Monday, June 29, 2009

Reflections on the Madoff Sentence

Bernard Madoff was sentenced to 150 years in prison today for perpetrating an elaborate Ponzi scheme that swindled untold numbers of people out of a reputed tens of billions of dollars over a period of over twenty years.

I feel ambivalent about his sentence. On the one hand, Madoff ruined the lives of so many people that I believe he should spend the rest of his life in prison. Indeed, if we're going to have a death penalty, and the death penalty is reserved for those who commit the most destructive crimes, I believe that Madoff should receive the death penalty, even if that might be less punitive than enduring years if not decades in prison with no hope of getting out.

On the other hand, I'm a psychological determinist. That is, I believe that everything we do is the inevitable result of psychological causes that we did not cause. I don't know what caused Madoff to do what he did, but I believe that, given the interplay of his genetics, his brain structure and functioning, his environment, his life experience, and who knows what else, Bernie Madoff had to do what he did.

Yet, if that's true, how fair or just is it to punish Madoff with a life sentence for doing what he couldn't help but do? I wrestle with this question not only with respect to Bernie Madoff but also with respect to everyone convicted of any crime. I haven't arrived at any clear answers. But so far as Madoff is concerned, I believe that had he known before he began defrauding people that he could receive a life sentence for it, he might well never have done it, and others will almost certainly be deterred by his sentence from doing something similar. I also believe that "we the people" have a sense that justice has been served in the Madoff case and that this is better for our country than if we had the sense that guys like Madoff always get off relatively easy while the rest of us would have the proverbial book thrown at us for far less impactful crimes.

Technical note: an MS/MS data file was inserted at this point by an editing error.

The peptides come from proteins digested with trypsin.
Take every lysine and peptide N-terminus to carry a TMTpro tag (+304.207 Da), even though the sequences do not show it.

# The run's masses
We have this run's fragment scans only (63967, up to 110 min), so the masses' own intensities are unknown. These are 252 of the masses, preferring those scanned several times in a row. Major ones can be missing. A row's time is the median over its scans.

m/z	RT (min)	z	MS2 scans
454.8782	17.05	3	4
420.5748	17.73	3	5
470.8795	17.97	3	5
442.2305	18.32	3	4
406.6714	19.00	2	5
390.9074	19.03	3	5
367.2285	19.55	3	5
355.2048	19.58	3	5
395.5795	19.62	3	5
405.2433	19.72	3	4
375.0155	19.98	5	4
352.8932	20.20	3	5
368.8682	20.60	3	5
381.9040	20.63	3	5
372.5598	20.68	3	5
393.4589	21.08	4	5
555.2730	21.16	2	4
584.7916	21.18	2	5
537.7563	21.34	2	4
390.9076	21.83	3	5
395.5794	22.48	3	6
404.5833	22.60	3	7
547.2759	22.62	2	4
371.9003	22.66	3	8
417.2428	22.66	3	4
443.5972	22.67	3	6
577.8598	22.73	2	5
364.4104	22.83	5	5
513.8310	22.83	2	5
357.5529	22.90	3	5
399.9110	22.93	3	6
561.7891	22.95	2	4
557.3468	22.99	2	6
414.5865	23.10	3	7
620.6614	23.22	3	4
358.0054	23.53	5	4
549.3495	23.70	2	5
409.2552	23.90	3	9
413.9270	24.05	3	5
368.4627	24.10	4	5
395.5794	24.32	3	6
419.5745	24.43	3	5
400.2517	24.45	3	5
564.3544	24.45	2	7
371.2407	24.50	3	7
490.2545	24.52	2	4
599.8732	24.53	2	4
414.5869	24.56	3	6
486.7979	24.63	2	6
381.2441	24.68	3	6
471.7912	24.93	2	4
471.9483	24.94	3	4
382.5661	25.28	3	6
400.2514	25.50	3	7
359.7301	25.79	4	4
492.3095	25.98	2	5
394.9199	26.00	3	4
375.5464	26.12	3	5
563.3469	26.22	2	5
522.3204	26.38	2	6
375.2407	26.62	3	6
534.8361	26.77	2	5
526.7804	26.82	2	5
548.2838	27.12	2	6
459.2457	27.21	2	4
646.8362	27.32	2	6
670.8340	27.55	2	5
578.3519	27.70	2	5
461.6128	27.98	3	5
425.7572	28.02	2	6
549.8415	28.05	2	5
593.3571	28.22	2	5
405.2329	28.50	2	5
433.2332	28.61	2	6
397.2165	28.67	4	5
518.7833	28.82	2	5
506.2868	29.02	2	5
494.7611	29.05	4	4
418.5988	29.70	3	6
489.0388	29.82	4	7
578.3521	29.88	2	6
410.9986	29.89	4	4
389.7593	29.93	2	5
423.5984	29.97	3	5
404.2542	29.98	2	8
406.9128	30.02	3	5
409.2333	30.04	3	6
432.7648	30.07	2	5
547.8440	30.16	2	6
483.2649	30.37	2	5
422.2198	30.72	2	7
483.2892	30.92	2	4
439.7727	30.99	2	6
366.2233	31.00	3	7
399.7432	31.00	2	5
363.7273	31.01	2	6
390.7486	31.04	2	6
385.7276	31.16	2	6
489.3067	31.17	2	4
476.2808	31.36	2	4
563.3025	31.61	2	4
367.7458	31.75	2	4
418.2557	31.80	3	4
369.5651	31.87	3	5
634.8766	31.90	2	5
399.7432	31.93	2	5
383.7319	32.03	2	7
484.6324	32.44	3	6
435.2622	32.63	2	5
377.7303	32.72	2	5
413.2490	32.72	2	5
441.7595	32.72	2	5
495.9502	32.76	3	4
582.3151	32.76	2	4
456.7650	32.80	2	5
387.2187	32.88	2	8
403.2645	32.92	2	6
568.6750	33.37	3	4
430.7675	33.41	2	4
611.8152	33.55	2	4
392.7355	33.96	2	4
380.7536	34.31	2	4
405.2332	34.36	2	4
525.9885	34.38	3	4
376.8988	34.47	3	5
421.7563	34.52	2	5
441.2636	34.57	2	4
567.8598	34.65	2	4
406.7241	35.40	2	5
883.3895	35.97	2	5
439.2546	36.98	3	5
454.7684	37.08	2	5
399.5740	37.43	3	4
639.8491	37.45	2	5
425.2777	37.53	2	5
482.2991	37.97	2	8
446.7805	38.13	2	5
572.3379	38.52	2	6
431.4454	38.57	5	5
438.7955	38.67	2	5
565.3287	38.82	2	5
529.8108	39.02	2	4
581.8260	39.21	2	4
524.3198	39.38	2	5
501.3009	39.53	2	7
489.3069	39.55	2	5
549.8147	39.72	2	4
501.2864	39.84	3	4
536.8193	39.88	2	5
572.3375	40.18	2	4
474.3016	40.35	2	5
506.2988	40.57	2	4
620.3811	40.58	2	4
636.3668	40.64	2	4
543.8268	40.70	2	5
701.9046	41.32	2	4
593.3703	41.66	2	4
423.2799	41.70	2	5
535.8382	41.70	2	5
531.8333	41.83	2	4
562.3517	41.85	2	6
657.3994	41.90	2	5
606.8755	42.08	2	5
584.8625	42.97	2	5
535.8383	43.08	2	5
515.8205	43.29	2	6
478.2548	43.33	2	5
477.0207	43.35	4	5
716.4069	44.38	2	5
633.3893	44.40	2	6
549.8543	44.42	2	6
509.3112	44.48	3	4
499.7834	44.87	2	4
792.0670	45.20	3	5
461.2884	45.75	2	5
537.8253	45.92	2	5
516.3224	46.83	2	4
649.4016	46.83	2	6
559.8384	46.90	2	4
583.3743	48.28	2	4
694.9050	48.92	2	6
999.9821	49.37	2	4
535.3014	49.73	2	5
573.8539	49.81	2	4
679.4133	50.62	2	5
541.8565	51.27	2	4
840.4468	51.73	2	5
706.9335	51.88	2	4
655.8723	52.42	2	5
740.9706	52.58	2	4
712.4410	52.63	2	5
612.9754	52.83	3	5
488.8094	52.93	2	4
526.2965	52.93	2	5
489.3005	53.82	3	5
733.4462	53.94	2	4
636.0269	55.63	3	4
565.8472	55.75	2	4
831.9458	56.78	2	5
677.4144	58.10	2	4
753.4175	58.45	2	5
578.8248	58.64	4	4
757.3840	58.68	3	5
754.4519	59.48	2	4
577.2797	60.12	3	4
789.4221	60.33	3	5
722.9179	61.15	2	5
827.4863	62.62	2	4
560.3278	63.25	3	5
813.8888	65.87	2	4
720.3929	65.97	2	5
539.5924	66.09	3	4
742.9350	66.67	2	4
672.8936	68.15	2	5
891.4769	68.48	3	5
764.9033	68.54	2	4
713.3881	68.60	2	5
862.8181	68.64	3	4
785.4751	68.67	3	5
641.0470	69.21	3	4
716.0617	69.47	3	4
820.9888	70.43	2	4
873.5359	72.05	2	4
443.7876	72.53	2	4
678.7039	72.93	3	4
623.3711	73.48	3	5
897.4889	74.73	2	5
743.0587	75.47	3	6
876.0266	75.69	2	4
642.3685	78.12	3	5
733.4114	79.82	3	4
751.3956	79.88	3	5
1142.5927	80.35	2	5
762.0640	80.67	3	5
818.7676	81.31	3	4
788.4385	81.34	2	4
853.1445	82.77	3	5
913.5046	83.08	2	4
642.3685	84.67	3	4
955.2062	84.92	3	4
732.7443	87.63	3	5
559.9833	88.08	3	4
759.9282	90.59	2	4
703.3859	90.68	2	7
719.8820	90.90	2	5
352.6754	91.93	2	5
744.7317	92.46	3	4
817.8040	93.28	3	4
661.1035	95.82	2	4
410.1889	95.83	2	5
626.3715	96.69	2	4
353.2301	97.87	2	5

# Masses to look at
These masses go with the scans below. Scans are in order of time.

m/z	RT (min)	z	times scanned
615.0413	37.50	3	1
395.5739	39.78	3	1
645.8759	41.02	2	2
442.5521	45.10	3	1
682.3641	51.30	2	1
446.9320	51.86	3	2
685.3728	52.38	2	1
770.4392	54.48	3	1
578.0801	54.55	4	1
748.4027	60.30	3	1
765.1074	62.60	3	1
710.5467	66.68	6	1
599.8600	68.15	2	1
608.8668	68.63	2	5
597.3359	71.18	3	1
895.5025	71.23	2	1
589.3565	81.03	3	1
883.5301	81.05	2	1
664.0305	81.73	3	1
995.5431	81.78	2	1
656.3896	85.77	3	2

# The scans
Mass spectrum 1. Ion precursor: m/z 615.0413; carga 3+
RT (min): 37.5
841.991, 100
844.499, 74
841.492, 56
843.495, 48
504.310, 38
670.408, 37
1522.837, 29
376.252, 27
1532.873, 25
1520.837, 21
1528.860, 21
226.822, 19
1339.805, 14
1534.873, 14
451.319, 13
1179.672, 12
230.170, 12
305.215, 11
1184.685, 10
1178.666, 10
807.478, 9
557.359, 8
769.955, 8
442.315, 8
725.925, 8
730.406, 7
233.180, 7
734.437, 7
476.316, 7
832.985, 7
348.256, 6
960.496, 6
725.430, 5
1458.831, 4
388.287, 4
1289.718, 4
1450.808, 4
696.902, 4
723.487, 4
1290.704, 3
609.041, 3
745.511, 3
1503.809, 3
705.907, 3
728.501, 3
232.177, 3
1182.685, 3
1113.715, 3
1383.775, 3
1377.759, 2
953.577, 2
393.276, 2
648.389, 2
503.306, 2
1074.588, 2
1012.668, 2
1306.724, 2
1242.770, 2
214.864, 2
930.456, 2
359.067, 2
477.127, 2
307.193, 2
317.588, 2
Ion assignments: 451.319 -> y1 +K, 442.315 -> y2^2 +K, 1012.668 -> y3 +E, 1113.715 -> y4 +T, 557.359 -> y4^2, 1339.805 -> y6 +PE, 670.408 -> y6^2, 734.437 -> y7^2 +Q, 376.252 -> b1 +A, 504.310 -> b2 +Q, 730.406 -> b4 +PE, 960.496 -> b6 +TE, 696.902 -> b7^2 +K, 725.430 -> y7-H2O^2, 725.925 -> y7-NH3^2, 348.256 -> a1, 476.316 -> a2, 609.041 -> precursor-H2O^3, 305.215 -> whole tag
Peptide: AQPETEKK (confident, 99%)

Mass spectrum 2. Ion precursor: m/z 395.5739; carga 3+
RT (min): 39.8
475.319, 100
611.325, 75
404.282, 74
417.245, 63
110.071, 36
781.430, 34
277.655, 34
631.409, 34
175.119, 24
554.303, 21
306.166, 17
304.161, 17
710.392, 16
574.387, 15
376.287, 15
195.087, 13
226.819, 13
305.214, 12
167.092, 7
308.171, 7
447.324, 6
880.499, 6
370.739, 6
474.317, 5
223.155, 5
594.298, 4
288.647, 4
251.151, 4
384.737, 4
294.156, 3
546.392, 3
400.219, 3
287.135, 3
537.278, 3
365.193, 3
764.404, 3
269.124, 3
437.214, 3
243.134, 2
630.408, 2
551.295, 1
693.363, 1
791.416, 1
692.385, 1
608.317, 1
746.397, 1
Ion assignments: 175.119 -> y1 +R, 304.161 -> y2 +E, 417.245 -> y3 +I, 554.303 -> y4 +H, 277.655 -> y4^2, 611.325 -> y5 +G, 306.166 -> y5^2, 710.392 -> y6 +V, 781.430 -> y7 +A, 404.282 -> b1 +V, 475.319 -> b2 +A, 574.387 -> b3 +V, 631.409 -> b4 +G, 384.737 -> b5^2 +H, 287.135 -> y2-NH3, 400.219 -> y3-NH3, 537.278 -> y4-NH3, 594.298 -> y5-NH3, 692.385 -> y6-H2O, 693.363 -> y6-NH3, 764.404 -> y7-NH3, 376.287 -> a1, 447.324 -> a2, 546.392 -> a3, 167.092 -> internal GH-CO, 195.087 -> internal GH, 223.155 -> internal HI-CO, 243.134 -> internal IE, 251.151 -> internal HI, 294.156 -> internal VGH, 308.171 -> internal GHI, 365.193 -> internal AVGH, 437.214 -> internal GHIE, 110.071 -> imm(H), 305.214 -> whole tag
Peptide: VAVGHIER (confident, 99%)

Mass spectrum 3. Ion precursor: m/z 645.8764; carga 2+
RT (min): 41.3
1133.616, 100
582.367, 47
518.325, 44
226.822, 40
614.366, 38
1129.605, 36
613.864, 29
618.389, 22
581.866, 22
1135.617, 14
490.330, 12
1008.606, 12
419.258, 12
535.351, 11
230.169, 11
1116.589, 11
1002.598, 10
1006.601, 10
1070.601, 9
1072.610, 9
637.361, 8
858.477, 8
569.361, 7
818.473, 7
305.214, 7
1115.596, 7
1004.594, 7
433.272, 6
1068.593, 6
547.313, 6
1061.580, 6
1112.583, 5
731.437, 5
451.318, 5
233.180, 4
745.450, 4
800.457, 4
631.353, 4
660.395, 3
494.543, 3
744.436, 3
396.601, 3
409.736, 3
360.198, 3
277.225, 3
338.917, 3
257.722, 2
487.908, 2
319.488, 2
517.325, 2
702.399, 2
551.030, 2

As I read what I've just written, I guess I'm making a utilitarian argument for Madoff's sentence. I'm arguing that its effects on potential white collar criminals and society as a whole is likely to be more good than bad. But still, to a psychological determinist like me, it hardly seems fair or just.

What's more, it would be interesting to ponder what I would think of Madoff's sentence if I could somehow know that it was unlikely to deter others from committing similar crimes or was unlikely to have a net positive effect on society. I suppose the vengeful part of me would still rejoice in Madoff's sentence. But another and presumably wiser part of me would probably feel profound misgivings.

But what I would like to see now is an effective investigation into just how Madoff was able to perpetrate fraud on such an incredible scale for such an amazingly long time despite ample cause for suspicion and even credible warnings that he was up to no good. Who wasn't on the ball, or worse, and what should our justice system do with THEM?

Friday, June 26, 2009

Quote for the Day

In the end, sometimes our reactions were divorced from reason and rationale, and had nothing to do with how we felt about him. They were reactions born of the raw emotion that comes when a seam in the fabric of our culture unravels, when someone as undeniably monumental as Michael Jackson dies.
--Monica Hesse, Washington Post

Thursday, June 25, 2009

Quote of the Day

A new president -- even one as talented and well-motivated as Obama -- can't get a thing done in Washington unless the public is actively behind him. As FDR said in the reelection campaign of 1936 when a lady insisted that if she were to vote for him he must commit to a long list of objectives, "Maam, I want to do those things, but you must make me."
--Robert Reich

RIP King of Pop

"I grieve for him; but I also grieve for the culture that created and destroyed him. That culture is ours' and it is a lethal and brutal one: with fame and celebrity as its core values, with money as its sole motive, it chewed this child up and spat him out."
--Andrew Sullivan

I was never a fan of Michael Jackson. I never even owned a copy of "Thriller" or tried to moonwalk. But I am riveted to the news of his shocking death, and I feel very moved and very sad. He was the ostensive definition of "superstar" even decades after the music and videos that made him one. I guess that made him a permanent fixture of my life from the days of the Jackson 5 on.

He was prodigiously talented, he was a shrewd self-promoter, and he worked extremely hard. He was also a bizarre and tragic figure who had himself surgically mutilated to unbelievable depths of grotesqueness and was so out of place in our world that he fashioned one of his own. To paraphrase a commentator on CNN: as a child, he seemed like an adult, and as an adult, he seemed like a child.

Maybe the world would be better off without its superstars and idol worship. And maybe Michael Jackson's death is no more important than anyone else's, including Farrah Fawcett's. But it sure doesn't feel that way.